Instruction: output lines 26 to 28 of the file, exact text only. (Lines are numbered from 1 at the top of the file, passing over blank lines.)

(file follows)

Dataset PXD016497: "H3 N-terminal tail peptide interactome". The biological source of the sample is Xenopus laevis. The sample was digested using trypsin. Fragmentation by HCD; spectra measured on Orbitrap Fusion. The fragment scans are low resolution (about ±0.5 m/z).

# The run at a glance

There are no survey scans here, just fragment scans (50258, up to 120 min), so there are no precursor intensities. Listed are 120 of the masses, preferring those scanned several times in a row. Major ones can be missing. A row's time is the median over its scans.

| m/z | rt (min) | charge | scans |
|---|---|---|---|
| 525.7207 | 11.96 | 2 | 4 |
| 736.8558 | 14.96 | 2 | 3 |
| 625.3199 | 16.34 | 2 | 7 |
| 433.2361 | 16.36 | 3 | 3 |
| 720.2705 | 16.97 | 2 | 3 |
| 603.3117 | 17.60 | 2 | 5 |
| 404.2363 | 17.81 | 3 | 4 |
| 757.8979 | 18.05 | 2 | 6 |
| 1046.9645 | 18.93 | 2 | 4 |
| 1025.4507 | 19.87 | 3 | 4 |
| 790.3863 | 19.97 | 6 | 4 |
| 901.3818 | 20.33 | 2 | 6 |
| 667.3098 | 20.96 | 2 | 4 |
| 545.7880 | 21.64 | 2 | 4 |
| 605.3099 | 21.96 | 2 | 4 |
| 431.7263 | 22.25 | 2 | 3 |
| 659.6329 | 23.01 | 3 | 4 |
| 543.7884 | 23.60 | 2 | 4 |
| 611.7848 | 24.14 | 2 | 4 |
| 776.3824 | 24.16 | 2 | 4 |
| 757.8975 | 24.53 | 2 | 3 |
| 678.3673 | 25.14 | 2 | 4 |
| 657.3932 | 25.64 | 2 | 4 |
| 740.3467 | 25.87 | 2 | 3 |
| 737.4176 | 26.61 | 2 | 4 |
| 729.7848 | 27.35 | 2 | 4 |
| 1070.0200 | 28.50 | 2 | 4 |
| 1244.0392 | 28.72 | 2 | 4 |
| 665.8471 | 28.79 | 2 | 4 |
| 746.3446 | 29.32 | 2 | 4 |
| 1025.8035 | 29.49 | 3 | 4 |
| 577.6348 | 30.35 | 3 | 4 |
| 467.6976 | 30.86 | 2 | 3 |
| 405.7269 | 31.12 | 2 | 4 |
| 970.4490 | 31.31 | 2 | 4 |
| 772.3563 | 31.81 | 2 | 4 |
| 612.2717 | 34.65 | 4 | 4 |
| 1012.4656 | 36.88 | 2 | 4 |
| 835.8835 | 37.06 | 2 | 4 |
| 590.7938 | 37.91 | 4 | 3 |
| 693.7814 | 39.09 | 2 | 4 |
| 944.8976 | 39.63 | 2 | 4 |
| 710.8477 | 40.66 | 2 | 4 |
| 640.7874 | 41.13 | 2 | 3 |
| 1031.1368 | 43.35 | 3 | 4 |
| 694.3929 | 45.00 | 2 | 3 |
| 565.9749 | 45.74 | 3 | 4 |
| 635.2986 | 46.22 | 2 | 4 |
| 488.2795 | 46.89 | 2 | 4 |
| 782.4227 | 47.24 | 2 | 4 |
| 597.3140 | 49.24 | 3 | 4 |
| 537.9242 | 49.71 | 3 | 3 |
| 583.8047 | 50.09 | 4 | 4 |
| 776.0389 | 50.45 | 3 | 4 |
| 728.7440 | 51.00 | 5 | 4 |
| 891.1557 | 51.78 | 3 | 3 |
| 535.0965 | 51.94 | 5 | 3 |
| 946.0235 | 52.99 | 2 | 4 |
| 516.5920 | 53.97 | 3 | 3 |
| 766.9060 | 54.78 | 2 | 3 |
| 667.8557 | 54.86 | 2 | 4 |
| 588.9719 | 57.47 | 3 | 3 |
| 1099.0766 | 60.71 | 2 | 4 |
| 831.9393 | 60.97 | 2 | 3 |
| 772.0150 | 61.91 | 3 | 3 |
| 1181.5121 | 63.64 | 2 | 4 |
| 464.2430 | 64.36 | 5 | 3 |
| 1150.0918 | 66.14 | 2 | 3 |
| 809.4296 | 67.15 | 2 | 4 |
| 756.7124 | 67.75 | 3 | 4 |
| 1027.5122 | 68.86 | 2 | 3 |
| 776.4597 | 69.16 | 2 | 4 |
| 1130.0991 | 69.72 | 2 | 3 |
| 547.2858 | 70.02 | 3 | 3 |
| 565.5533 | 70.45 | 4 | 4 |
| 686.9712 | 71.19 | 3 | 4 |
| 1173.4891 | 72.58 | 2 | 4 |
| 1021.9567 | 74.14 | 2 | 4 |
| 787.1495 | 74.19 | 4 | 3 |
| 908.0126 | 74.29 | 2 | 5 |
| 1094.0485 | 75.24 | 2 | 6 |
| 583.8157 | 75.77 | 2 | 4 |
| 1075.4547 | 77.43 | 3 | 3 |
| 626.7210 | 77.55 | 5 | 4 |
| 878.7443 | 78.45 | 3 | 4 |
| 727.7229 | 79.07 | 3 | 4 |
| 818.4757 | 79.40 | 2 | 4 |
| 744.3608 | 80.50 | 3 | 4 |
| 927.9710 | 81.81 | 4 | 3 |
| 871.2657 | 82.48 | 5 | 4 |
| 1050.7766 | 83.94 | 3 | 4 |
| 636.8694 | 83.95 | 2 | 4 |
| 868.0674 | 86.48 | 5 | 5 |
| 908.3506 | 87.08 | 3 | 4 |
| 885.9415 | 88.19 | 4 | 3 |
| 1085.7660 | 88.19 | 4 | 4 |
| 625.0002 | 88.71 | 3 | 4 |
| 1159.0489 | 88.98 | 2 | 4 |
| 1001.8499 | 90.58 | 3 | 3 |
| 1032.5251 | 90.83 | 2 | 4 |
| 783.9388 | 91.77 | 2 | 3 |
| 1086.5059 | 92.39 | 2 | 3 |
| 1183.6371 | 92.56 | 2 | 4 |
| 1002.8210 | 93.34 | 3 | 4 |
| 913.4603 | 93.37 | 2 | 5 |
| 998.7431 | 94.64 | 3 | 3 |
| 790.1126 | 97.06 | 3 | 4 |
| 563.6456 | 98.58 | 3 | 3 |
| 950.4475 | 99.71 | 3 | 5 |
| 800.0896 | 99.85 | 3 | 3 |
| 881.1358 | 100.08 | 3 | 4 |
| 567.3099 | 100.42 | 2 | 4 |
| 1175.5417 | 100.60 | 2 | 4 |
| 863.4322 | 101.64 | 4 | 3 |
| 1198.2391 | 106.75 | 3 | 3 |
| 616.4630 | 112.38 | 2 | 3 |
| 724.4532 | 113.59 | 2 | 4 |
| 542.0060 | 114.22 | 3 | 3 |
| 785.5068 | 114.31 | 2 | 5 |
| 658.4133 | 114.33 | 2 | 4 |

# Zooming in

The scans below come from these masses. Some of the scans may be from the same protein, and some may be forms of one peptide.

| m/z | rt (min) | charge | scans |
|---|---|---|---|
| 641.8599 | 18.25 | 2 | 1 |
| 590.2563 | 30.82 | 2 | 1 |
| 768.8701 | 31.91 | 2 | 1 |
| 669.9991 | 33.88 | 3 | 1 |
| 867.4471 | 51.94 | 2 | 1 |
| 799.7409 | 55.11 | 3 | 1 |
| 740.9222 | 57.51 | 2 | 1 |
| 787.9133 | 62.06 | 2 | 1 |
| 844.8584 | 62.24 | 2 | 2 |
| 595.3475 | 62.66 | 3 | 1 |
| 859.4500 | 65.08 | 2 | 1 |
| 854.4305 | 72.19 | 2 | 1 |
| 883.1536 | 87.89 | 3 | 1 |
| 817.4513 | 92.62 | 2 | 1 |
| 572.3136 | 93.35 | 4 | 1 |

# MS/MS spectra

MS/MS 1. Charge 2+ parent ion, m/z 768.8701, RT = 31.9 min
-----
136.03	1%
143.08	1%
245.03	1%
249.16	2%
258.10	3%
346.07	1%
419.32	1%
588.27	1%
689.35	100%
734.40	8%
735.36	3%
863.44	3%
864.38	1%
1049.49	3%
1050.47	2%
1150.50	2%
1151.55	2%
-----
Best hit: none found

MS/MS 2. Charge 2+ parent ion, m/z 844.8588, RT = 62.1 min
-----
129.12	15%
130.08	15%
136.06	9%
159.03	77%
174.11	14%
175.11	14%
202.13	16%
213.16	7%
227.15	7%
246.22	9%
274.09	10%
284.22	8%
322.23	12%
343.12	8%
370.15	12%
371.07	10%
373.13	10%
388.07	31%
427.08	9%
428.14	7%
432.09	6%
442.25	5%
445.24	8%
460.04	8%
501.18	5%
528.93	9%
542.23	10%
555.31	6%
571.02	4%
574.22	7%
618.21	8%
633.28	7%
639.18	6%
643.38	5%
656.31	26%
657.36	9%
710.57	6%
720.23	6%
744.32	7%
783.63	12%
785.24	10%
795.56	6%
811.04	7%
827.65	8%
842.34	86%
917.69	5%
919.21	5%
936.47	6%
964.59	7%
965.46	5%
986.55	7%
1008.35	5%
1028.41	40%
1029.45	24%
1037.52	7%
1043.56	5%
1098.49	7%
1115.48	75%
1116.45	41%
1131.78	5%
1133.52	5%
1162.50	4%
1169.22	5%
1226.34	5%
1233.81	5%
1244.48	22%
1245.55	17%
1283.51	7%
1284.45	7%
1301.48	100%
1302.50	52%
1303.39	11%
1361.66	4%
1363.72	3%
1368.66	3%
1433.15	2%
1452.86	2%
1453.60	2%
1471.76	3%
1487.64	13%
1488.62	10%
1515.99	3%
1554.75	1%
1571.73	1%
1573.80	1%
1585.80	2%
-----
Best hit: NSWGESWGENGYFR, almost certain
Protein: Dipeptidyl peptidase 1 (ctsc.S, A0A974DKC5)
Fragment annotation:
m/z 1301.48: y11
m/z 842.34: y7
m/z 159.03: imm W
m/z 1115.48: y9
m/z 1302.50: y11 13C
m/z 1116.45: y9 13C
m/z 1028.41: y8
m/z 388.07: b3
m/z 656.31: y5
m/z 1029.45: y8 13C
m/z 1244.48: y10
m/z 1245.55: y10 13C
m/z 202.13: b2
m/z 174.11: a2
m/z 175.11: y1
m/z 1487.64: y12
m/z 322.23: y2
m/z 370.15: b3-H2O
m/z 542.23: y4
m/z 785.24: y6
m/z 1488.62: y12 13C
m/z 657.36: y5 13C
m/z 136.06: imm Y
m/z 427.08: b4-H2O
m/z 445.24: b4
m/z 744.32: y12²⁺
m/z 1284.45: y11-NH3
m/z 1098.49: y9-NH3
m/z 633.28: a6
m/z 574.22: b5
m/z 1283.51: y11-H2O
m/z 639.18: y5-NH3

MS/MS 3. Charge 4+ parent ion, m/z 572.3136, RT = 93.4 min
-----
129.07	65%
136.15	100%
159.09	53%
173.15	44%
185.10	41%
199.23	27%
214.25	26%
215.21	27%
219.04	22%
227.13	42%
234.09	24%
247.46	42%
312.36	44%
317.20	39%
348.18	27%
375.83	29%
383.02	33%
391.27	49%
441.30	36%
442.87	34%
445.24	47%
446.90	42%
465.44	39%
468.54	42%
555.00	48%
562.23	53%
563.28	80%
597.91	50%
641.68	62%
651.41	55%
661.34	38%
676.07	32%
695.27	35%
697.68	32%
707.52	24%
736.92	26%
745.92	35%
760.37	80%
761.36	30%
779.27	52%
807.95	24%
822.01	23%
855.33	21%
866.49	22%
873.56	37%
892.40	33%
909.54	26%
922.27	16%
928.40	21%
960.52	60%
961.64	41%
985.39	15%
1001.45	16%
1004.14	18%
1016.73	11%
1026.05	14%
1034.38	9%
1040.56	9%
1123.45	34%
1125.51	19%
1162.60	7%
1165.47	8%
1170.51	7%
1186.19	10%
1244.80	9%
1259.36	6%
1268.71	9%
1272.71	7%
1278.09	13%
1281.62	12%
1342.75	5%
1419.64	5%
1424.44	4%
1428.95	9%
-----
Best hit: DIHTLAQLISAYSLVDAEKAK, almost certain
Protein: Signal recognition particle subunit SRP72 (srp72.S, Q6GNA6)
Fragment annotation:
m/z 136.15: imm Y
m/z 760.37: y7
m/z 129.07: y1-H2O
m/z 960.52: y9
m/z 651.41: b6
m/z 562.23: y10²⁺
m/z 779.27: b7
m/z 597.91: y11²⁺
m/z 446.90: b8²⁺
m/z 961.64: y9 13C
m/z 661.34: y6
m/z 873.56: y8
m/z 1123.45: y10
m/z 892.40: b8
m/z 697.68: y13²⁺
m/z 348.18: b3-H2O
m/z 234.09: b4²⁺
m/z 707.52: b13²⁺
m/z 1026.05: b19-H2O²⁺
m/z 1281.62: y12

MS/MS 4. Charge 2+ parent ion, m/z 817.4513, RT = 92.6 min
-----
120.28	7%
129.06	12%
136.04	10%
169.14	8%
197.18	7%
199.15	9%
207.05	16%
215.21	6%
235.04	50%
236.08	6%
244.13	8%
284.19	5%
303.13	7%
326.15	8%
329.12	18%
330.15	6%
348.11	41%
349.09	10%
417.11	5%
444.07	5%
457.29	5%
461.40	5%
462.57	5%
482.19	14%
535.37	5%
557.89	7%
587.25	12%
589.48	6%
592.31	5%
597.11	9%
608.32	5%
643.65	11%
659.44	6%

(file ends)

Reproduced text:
| 757.8975 | 24.53 | 2 | 3 |
| 678.3673 | 25.14 | 2 | 4 |
| 657.3932 | 25.64 | 2 | 4 |